St John’s School and College

Whilst working from home, Ollie and I have befriended the girl who works in the coffee shop where we go, daily, for our essential Flat White fix and ‘Friday is treat day’ brownie. It could be argued that this tiny little coffee shop just off Caledonian Road has fuelled Flute Theatre during the pandemic (Well at least 2/6th of the acting company). When we explained what we do for work she gave us the very familiar look of, amazement, interest, and a good dose of confusion. I don’t blame her; Shakespeare, autism, theatre company, acting, sometimes in Spanish, sometimes not, and all on Zoom is most likely not a typical answer to: “So what do you do whilst working from home?”.

We see this girl, every day. Order the same coffee, every day. Try to have conversation through masked faces, every day. Comment on the weather, every day. And every day she asks the question:

“So, how’s the teaching going?”

Obviously, I don’t mind being compared to a teacher. I’d love to be a teacher. No of us would be here without our teachers and, Wow, we’ve met some pretty amazing teachers whilst working with Flute Theatre. But I believe what we do isn’t teaching, it isn’t target or learning based, and I’m sure what my new friend from the coffee shop would see when she watches Flute’s work is that:

We don’t teach our friends on spectrum, they teach us. They teach and show us now to be the best versions of ourselves as human beings. They teach how to live.

So, whilst reflecting on the friends I’ve met since joining Flute in 2019, both in person and online. I thought I’d make lists of the lessons they have taught me.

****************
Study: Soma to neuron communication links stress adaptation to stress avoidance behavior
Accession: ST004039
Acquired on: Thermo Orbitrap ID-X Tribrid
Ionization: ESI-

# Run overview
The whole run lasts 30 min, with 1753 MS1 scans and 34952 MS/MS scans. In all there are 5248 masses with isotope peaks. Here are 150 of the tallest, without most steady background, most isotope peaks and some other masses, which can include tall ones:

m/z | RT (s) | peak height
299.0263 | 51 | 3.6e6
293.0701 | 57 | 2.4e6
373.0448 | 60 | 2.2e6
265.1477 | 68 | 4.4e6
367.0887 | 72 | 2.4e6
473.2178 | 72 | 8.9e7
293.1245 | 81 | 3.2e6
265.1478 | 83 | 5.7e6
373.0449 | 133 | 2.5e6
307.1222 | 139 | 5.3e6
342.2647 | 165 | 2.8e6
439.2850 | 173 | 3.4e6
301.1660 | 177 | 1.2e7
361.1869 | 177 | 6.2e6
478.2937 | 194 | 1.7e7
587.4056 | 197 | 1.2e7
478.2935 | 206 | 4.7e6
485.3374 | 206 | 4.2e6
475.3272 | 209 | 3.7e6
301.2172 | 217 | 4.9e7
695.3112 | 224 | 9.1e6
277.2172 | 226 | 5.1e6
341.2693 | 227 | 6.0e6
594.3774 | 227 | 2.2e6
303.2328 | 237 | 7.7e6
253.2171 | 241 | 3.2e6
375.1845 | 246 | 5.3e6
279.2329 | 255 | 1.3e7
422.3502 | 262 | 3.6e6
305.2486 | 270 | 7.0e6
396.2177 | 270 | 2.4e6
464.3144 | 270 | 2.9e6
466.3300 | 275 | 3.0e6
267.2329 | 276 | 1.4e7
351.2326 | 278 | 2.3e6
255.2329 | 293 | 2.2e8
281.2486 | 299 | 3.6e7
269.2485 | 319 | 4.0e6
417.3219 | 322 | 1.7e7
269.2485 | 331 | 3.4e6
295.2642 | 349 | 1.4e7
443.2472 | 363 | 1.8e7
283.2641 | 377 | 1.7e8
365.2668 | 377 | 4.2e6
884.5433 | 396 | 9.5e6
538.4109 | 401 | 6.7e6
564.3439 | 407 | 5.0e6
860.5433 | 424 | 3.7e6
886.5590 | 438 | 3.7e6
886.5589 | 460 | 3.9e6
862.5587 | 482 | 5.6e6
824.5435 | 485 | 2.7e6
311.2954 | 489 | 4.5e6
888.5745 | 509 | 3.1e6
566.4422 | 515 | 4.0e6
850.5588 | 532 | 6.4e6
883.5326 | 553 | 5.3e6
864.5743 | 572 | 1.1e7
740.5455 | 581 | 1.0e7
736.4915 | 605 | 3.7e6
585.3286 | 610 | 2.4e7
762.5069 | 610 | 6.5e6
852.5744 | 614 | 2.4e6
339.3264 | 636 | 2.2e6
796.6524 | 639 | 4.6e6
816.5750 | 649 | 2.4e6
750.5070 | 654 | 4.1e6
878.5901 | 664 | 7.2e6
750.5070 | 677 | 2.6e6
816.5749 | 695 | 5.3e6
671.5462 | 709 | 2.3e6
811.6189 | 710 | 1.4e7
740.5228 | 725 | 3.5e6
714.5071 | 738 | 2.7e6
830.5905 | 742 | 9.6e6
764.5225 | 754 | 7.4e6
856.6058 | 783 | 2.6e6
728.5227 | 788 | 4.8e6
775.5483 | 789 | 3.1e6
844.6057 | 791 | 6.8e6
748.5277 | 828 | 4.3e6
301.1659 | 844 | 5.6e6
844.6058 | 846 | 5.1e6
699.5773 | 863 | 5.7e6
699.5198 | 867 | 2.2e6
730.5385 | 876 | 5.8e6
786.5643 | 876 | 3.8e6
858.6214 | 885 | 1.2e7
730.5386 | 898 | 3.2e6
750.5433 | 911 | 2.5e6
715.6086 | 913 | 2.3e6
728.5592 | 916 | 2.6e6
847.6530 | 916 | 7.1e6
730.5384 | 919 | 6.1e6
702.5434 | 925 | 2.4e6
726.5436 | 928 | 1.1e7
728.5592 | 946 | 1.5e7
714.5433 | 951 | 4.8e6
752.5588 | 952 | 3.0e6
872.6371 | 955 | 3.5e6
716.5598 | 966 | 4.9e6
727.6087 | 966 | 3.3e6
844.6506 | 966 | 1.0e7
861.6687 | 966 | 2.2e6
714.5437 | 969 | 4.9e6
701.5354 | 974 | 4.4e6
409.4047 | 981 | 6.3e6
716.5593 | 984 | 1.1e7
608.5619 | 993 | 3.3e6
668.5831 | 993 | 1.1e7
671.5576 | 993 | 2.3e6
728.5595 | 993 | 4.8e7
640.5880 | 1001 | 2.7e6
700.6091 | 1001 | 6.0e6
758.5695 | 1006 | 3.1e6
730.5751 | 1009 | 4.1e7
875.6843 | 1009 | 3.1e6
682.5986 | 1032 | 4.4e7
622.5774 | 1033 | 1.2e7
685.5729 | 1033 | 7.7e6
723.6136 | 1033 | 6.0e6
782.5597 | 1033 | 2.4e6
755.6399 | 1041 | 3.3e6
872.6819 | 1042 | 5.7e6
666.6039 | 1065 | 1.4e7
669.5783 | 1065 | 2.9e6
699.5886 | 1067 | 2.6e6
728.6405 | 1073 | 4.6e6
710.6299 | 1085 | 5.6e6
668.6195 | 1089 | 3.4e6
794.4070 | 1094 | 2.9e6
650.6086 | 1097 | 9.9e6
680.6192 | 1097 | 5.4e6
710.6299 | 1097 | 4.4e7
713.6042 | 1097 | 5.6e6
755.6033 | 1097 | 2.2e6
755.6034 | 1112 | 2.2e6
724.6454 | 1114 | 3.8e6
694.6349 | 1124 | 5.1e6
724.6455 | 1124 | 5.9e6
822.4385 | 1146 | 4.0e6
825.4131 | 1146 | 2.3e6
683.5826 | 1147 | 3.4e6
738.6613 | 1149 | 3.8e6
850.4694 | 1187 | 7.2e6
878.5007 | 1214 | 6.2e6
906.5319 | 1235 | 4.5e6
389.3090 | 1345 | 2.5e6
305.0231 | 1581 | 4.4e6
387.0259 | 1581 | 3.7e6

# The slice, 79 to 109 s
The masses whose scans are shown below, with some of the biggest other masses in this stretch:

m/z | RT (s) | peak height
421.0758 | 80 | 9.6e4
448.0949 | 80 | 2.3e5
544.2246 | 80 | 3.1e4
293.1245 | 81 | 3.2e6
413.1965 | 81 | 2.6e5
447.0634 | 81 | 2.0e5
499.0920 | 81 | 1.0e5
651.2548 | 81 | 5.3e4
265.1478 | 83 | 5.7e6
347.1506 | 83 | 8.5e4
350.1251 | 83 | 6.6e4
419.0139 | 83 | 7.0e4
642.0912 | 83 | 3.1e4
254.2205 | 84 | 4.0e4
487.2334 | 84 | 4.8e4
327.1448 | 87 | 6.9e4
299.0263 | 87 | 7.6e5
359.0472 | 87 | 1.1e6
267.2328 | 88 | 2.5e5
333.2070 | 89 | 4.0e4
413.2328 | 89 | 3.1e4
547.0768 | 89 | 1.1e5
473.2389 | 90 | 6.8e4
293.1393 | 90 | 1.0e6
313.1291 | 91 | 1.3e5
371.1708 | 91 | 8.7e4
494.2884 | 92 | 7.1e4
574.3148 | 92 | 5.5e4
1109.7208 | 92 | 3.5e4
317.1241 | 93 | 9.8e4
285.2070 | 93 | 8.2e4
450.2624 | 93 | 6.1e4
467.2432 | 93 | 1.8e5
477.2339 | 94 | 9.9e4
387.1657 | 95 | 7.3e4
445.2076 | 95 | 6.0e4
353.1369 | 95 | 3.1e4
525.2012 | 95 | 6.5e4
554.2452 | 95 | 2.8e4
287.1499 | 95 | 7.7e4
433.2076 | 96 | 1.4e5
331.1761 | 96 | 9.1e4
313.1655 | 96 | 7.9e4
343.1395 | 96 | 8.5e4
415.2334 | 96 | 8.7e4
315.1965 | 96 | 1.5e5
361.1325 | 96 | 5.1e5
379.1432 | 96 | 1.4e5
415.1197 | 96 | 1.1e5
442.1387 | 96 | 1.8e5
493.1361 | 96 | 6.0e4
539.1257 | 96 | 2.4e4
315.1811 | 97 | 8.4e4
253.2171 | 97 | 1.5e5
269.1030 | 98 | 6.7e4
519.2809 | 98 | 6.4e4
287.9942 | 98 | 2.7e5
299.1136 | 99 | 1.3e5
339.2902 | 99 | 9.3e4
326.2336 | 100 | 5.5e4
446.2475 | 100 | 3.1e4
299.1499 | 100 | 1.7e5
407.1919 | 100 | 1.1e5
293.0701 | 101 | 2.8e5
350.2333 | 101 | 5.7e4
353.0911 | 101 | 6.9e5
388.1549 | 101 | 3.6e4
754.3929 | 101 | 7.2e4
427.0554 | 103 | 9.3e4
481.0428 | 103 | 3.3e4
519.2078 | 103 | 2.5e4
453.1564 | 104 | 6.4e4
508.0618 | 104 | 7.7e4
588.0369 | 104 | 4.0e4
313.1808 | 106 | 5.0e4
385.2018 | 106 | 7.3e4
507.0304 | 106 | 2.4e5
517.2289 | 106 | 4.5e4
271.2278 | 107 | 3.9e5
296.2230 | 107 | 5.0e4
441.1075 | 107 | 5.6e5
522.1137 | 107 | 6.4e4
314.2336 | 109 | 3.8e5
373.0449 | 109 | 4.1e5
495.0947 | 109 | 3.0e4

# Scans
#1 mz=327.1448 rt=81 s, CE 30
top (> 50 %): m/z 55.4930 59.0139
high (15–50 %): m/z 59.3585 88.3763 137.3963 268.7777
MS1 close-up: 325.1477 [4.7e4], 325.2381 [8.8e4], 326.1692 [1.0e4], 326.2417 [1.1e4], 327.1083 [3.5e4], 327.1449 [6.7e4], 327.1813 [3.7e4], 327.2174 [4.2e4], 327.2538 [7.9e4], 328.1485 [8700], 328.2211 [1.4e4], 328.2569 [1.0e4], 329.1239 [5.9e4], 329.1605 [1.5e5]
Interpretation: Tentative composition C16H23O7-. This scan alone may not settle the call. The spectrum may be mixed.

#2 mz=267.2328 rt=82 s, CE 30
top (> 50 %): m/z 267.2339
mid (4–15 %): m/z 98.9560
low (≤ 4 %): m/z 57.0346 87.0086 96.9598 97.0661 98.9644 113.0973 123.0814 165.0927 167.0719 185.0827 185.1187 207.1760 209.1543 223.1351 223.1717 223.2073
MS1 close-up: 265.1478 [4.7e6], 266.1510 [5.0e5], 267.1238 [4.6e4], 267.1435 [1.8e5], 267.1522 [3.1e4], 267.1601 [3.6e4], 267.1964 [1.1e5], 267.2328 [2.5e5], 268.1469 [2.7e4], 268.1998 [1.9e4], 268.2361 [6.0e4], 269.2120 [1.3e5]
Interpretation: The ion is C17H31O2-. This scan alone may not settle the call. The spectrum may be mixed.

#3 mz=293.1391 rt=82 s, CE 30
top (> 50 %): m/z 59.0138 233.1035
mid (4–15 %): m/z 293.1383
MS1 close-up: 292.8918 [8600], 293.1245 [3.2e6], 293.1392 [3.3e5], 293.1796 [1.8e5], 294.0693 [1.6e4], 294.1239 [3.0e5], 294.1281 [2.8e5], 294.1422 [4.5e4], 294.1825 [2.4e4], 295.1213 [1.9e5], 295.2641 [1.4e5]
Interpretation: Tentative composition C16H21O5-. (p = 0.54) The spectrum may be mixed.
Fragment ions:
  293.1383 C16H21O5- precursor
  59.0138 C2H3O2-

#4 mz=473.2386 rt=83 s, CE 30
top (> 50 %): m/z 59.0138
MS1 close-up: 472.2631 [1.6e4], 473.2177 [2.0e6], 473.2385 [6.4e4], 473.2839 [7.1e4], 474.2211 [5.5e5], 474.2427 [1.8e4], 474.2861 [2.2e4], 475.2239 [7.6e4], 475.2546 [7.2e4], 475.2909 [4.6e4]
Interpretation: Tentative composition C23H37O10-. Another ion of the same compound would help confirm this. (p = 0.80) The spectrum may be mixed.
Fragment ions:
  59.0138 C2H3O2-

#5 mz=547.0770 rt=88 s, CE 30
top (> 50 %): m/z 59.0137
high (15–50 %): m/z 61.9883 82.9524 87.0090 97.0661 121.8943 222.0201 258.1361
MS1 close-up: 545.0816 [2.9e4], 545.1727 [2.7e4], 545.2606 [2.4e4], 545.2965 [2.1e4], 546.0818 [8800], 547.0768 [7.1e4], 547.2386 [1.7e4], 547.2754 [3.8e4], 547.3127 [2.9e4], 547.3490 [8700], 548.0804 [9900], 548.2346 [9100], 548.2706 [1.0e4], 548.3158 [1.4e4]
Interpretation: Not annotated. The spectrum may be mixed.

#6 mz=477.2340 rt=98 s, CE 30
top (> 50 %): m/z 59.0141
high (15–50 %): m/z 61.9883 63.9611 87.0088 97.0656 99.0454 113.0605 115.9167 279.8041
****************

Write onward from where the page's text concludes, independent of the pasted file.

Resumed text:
-Joshua Welch, Actor-


We had 30 performances of Perciles Online as part of a residency at St John’s College Brighton. Each performance was unique to the individual and catered for their specific needs and communication style. The learners responded with great enthusiasm; enjoying the interaction and engagement with the actors, and joining in with play, singing, listening, sound, language, emotion and movement opportunities. It was a welcome break from the restrictions that had been imposed on them during lock-down, which had seen many of their freedoms curtailed and was resulting passive and withdrawn behaviours. in The learners connected extremely well with the online format, and were quickly immersed into the world of ‘faces’. It was a great privilege for each learner to have a bespoke one-to-one session, where actors could perform directly to them and make them feel valued and special. Some were offered a second opportunity to do the performance, and they all accepted enthusiastically. I felt that most would have benefited from repeating the experience at least one more time to build familiarity and develop skills . As is always the case with Flute Performances, there were some learners who demonstrated creativity and interaction that as teachers, we have never seen before. It’s like they have been unlocked and given permission to express themselves in a truly authentic way. All learners engaged and found an aspect of the performance that appealed to their sensory preferences, whether that was listening to beautiful voices singing their name, enjoying the feedback from the physical movement, or embodying character and emotion.

-Joanne Horsley. Teacher, St John’s College-